When used in a LAN networking environment, the computer 120 is connected to the local area network 151 through a network interface or adapter 153. When used in a WAN networking environment, the computer 120 typically includes a modem 154, T1 line, satellite or other means for establishing communications over the wide area network 152, such as the Internet. The modem 154, which may be internal or external, is connected to the system bus 123 via the serial port interface 146. In a networked environment, program modules depicted relative to the computer 120, or portions thereof, may be stored in the local or remote memory storage devices and may be linked to various processing devices for performing certain tasks. It will be appreciated that the network connections shown are exemplary and other means of establishing a communications link between the computers may be used. Moreover, those skilled in the art will appreciate that the invention may be practiced with other computer system configurations, including host devices in the form of hand-held devices, multi-processor systems, micro-processor-based or programmable consumer electronics, network PCs, minicomputers, computer clusters, main frame computers, and the like.
With reference to FIG. 6, the rendering device or printer 161 of FIG. 5 is described in more detail. In one embodiment, the printer includes the following functional blocks: an input interface 210; pluralities of PDL emulators 212-1, 212-2 . . . 212-N; a graphics engine 214; an engine interface 216; and print mechanisms 218, including one or more lasers. Of course, the printer has other well known functional components (not shown) to effectuate printing of sheets 1, 2, 3 . . . N, of a print job including a controller often embodied as an ASIC or microprocessor, system memory, buffers, memory card slots/readers, a user-input control panel with discrete buttons and/or software, and the like. Some of these other components may actually be the source of print job. The printer connects to the computer 120 (FIG. 5) via IR, wirelessly, or a cable connected to one of its many input/output (I/O) ports 220. Representative I/O ports include a parallel port, a serial port, a USB port, or a network port, such as Ethernet, LAN, WAN or the like. In addition to or in substitution for the computer 120, the printer can also interface with other host devices. For example, it may interface directly with a digital camera, a personal data assistant, an optical code reader, a scanner, a memory card, or other known or hereafter developed software or apparatus.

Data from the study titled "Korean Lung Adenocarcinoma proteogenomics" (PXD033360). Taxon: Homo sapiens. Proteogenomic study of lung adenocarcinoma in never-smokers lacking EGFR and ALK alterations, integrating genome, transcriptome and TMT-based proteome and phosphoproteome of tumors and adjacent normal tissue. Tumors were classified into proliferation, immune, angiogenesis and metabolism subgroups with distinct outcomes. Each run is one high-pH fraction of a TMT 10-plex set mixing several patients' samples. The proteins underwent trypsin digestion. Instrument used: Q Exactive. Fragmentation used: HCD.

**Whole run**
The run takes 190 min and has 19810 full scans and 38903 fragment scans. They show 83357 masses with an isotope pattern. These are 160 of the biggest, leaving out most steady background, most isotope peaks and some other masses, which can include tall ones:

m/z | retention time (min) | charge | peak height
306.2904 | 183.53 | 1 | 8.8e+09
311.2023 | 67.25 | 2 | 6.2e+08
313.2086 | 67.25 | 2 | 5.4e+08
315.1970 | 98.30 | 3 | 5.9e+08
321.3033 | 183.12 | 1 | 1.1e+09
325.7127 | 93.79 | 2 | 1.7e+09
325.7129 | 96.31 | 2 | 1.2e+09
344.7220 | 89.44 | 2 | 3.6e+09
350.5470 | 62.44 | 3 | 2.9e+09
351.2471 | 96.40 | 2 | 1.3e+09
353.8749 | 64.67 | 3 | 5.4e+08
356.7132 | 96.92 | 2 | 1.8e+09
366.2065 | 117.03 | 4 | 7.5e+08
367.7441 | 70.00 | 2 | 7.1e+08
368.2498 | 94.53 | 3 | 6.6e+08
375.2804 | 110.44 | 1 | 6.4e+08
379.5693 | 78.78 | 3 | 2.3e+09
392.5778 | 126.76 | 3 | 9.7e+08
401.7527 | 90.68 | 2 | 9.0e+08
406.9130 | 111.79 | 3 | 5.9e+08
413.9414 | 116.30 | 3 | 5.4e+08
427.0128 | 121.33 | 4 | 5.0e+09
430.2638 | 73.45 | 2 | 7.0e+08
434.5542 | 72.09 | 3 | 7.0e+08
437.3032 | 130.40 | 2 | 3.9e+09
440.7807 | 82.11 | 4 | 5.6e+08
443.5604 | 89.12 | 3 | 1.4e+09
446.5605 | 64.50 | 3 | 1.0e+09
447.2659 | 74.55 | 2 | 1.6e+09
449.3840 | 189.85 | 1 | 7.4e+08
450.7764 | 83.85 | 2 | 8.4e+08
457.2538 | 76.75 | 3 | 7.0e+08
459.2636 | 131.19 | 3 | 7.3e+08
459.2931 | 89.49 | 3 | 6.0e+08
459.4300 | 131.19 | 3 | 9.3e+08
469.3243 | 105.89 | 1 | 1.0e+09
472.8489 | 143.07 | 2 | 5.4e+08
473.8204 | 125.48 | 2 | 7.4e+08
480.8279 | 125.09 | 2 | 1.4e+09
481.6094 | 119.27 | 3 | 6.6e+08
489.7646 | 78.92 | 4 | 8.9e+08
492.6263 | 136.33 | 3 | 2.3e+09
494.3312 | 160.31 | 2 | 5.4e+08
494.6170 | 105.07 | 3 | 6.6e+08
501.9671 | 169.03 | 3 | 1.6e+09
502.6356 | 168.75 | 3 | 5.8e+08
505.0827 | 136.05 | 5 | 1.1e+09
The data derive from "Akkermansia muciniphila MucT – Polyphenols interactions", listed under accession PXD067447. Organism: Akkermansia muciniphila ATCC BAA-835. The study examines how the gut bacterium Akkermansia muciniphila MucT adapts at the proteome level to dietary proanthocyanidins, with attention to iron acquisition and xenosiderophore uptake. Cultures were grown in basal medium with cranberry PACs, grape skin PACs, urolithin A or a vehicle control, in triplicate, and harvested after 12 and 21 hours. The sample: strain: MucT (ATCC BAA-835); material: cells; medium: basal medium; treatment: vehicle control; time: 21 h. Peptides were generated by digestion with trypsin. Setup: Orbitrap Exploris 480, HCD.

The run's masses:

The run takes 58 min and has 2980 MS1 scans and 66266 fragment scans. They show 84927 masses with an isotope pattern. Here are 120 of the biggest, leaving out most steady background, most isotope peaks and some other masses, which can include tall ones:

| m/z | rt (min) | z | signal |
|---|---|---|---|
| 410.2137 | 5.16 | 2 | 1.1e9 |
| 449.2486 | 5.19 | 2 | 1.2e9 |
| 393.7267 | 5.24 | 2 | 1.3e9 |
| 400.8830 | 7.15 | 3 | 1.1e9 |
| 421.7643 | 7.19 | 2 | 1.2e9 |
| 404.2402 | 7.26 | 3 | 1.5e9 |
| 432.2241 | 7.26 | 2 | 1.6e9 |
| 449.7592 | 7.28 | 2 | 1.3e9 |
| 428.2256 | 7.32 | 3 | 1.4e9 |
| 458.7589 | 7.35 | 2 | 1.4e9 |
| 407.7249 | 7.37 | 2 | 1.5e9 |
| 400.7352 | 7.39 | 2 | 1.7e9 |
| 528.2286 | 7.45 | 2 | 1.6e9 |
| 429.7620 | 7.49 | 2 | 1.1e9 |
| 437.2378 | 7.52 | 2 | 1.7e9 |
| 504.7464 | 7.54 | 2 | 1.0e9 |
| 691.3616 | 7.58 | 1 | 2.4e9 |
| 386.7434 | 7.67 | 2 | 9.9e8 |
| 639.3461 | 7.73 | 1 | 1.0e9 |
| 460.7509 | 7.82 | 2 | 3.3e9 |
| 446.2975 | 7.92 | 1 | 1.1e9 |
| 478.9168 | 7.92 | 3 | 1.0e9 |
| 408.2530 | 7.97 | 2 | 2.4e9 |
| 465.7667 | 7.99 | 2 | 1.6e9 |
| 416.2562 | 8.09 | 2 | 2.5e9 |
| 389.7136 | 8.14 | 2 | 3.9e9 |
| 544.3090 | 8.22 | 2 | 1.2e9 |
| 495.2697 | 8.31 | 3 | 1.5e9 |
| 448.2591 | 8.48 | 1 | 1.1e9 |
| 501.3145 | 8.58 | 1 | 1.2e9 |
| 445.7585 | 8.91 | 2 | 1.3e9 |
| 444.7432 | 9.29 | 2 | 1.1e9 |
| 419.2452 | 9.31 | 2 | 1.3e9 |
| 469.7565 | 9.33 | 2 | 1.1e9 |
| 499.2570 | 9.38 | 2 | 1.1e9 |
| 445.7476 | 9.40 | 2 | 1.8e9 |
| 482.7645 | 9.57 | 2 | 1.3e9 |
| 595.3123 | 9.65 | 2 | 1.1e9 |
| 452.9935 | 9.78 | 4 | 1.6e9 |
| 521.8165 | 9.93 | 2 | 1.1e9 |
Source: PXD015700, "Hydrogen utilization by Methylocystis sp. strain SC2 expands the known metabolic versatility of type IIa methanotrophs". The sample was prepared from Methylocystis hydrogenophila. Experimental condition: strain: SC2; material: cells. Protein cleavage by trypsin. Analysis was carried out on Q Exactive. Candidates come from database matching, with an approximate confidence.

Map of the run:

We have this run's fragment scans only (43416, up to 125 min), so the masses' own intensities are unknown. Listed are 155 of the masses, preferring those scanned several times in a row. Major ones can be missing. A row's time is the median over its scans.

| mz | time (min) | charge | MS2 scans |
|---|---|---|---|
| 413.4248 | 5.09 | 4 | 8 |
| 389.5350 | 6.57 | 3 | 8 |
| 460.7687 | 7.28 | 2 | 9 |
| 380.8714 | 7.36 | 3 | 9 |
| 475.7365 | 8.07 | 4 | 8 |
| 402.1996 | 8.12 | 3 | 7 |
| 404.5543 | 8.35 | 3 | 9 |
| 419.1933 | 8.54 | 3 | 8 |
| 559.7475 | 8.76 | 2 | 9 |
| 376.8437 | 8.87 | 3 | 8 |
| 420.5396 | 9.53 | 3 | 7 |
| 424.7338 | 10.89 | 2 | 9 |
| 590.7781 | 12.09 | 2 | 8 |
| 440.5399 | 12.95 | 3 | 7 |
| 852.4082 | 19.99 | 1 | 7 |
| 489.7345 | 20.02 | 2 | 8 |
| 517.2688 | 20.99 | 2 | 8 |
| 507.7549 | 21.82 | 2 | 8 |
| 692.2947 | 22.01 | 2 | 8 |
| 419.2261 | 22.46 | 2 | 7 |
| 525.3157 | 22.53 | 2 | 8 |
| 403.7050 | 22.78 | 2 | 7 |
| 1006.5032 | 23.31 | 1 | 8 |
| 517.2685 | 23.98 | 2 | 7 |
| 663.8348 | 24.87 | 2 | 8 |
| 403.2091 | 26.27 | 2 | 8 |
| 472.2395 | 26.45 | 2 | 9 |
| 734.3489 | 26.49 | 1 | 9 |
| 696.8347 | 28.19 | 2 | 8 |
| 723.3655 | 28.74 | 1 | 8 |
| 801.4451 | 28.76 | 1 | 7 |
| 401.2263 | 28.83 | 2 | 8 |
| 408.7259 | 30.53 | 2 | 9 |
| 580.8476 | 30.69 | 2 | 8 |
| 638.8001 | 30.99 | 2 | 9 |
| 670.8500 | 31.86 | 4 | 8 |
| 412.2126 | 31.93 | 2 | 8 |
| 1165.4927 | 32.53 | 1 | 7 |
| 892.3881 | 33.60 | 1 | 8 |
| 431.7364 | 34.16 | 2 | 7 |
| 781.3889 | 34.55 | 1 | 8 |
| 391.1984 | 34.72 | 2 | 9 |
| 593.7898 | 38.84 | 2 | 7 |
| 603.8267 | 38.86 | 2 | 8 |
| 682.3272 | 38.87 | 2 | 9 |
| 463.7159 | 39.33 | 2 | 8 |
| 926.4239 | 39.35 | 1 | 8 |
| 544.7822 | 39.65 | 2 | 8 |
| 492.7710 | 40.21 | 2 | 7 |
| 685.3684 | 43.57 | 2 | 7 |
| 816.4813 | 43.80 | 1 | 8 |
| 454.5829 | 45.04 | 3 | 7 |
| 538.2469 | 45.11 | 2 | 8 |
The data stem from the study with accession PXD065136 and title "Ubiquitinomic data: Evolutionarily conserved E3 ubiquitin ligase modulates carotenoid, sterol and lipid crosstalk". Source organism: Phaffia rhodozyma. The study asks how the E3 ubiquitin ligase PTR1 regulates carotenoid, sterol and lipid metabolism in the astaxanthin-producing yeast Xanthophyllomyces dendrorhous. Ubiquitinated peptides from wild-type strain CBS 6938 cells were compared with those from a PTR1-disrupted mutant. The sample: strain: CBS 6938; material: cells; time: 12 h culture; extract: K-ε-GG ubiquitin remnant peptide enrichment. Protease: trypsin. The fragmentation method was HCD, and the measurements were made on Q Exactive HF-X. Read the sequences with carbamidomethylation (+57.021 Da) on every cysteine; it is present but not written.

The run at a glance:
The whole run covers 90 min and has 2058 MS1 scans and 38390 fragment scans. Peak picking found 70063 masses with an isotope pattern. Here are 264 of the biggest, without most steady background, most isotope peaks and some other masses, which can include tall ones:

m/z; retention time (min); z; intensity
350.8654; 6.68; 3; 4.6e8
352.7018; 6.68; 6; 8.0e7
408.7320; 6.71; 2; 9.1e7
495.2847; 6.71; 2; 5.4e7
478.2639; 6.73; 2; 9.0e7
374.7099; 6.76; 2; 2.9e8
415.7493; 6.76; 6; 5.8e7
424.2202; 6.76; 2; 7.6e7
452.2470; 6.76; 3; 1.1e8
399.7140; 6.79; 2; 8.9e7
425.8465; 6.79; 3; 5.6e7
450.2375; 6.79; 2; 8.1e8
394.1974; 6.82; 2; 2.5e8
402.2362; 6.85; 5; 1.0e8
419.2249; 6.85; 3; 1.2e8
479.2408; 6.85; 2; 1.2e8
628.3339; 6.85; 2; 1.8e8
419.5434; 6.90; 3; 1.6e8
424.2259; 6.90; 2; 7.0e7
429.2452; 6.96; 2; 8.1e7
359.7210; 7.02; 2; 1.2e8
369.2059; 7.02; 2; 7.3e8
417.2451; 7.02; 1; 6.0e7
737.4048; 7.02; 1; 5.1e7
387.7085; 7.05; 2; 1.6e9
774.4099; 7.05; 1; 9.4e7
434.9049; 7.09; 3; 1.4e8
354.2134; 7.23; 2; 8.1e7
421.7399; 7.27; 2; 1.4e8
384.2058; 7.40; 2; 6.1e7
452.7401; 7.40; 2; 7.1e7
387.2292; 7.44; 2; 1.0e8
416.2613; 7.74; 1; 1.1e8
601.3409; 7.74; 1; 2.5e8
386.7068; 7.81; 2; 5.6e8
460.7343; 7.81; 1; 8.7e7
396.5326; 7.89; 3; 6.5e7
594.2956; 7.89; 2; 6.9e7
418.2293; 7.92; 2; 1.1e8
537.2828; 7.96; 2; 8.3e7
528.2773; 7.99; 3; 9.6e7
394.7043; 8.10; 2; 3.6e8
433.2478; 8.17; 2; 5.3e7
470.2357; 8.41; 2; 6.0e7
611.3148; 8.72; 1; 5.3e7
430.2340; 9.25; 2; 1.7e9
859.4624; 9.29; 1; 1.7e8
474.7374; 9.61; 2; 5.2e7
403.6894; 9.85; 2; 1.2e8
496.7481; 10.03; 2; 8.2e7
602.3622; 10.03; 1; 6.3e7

During use, as is known, when the host or other device has a print job ready for printing, the host sends data to the printer in a form ready for processing by the printer. Often, this data embodies the well known form of a PDL and includes the raster operation function previously described. Some of the more well known forms of PDLs include Hewlett Packard's printer control language (PCL), PCLXL, Adobe's POSTSCRIPT, Canon's LIPS, IBM's PAGES and IPDS, to name a few. Yet, the printer does not know how many host or other devices are connected to it, on which I/O port(s) they may reside and in what form the PDL print job will arrive. Accordingly, the input interface 210 of the printer performs the following two well known functions. First, it assesses (by looping through the I/O ports) which, if any, of the I/O ports have a print job for the printer and, if a print job exists, locks onto such port. Second, it supplies the print job to the appropriate PDL emulator 212 in accordance with the PDL language type. As shown in FIG. 6, PDL emulators within the printer preferably exist as one emulator per one PDL language type (e.g., one PDL emulator 212-1 for PCL, one PDL emulator 212-2 for POSTSCRIPT, etc.). Downstream, the PDL emulator communicates/interfaces with the graphics engine 214. Generally speaking, the PDL emulator interfaces between the computer and the graphics engine to interpret the language of the PDL file, of any given print job, for the benefit of the graphics engine.
To actually invoke the lasers of the printer or other print mechanisms 218 (including, but not limited to, paper pick mechanisms, rollers, belts, photoconductive members, fusers, sheet feeders, toner cartridges, duplexers, and the like), the graphics engine 214 communicates directly with an engine interface 216. Preferably, the graphics engine supplies a bitmap rendered in device specific color and halftoned. The engine interface, in turn, supplies the requisite information, usually in the form of signals, to the print mechanisms to produce hard copy sheets 1, 2, 3 . . . N, for example.
For any given print job, the PDL file (through the PDL emulator) will eventually signal or indicate to the graphics engine that the graphics engine has been presented with or received all to-be-printed objects for a given page of a print job. With reference to FIG. 7, this step 410 then invokes the graphics engine to render all the to-be-printed objects for that given page into a device specific page in memory, step 412. Preferably, this memory corresponds to the graphics engine dedicated memory M but may be any memory, local or remote, the graphics engine has access to. In an alternate embodiment, the rendering of the to-be-printed objects into device specific pages of memory occurs at the completion of receipt of more than one to-be-printed page of the print job or occurs before the completion of receipt of a single to-be-printed page.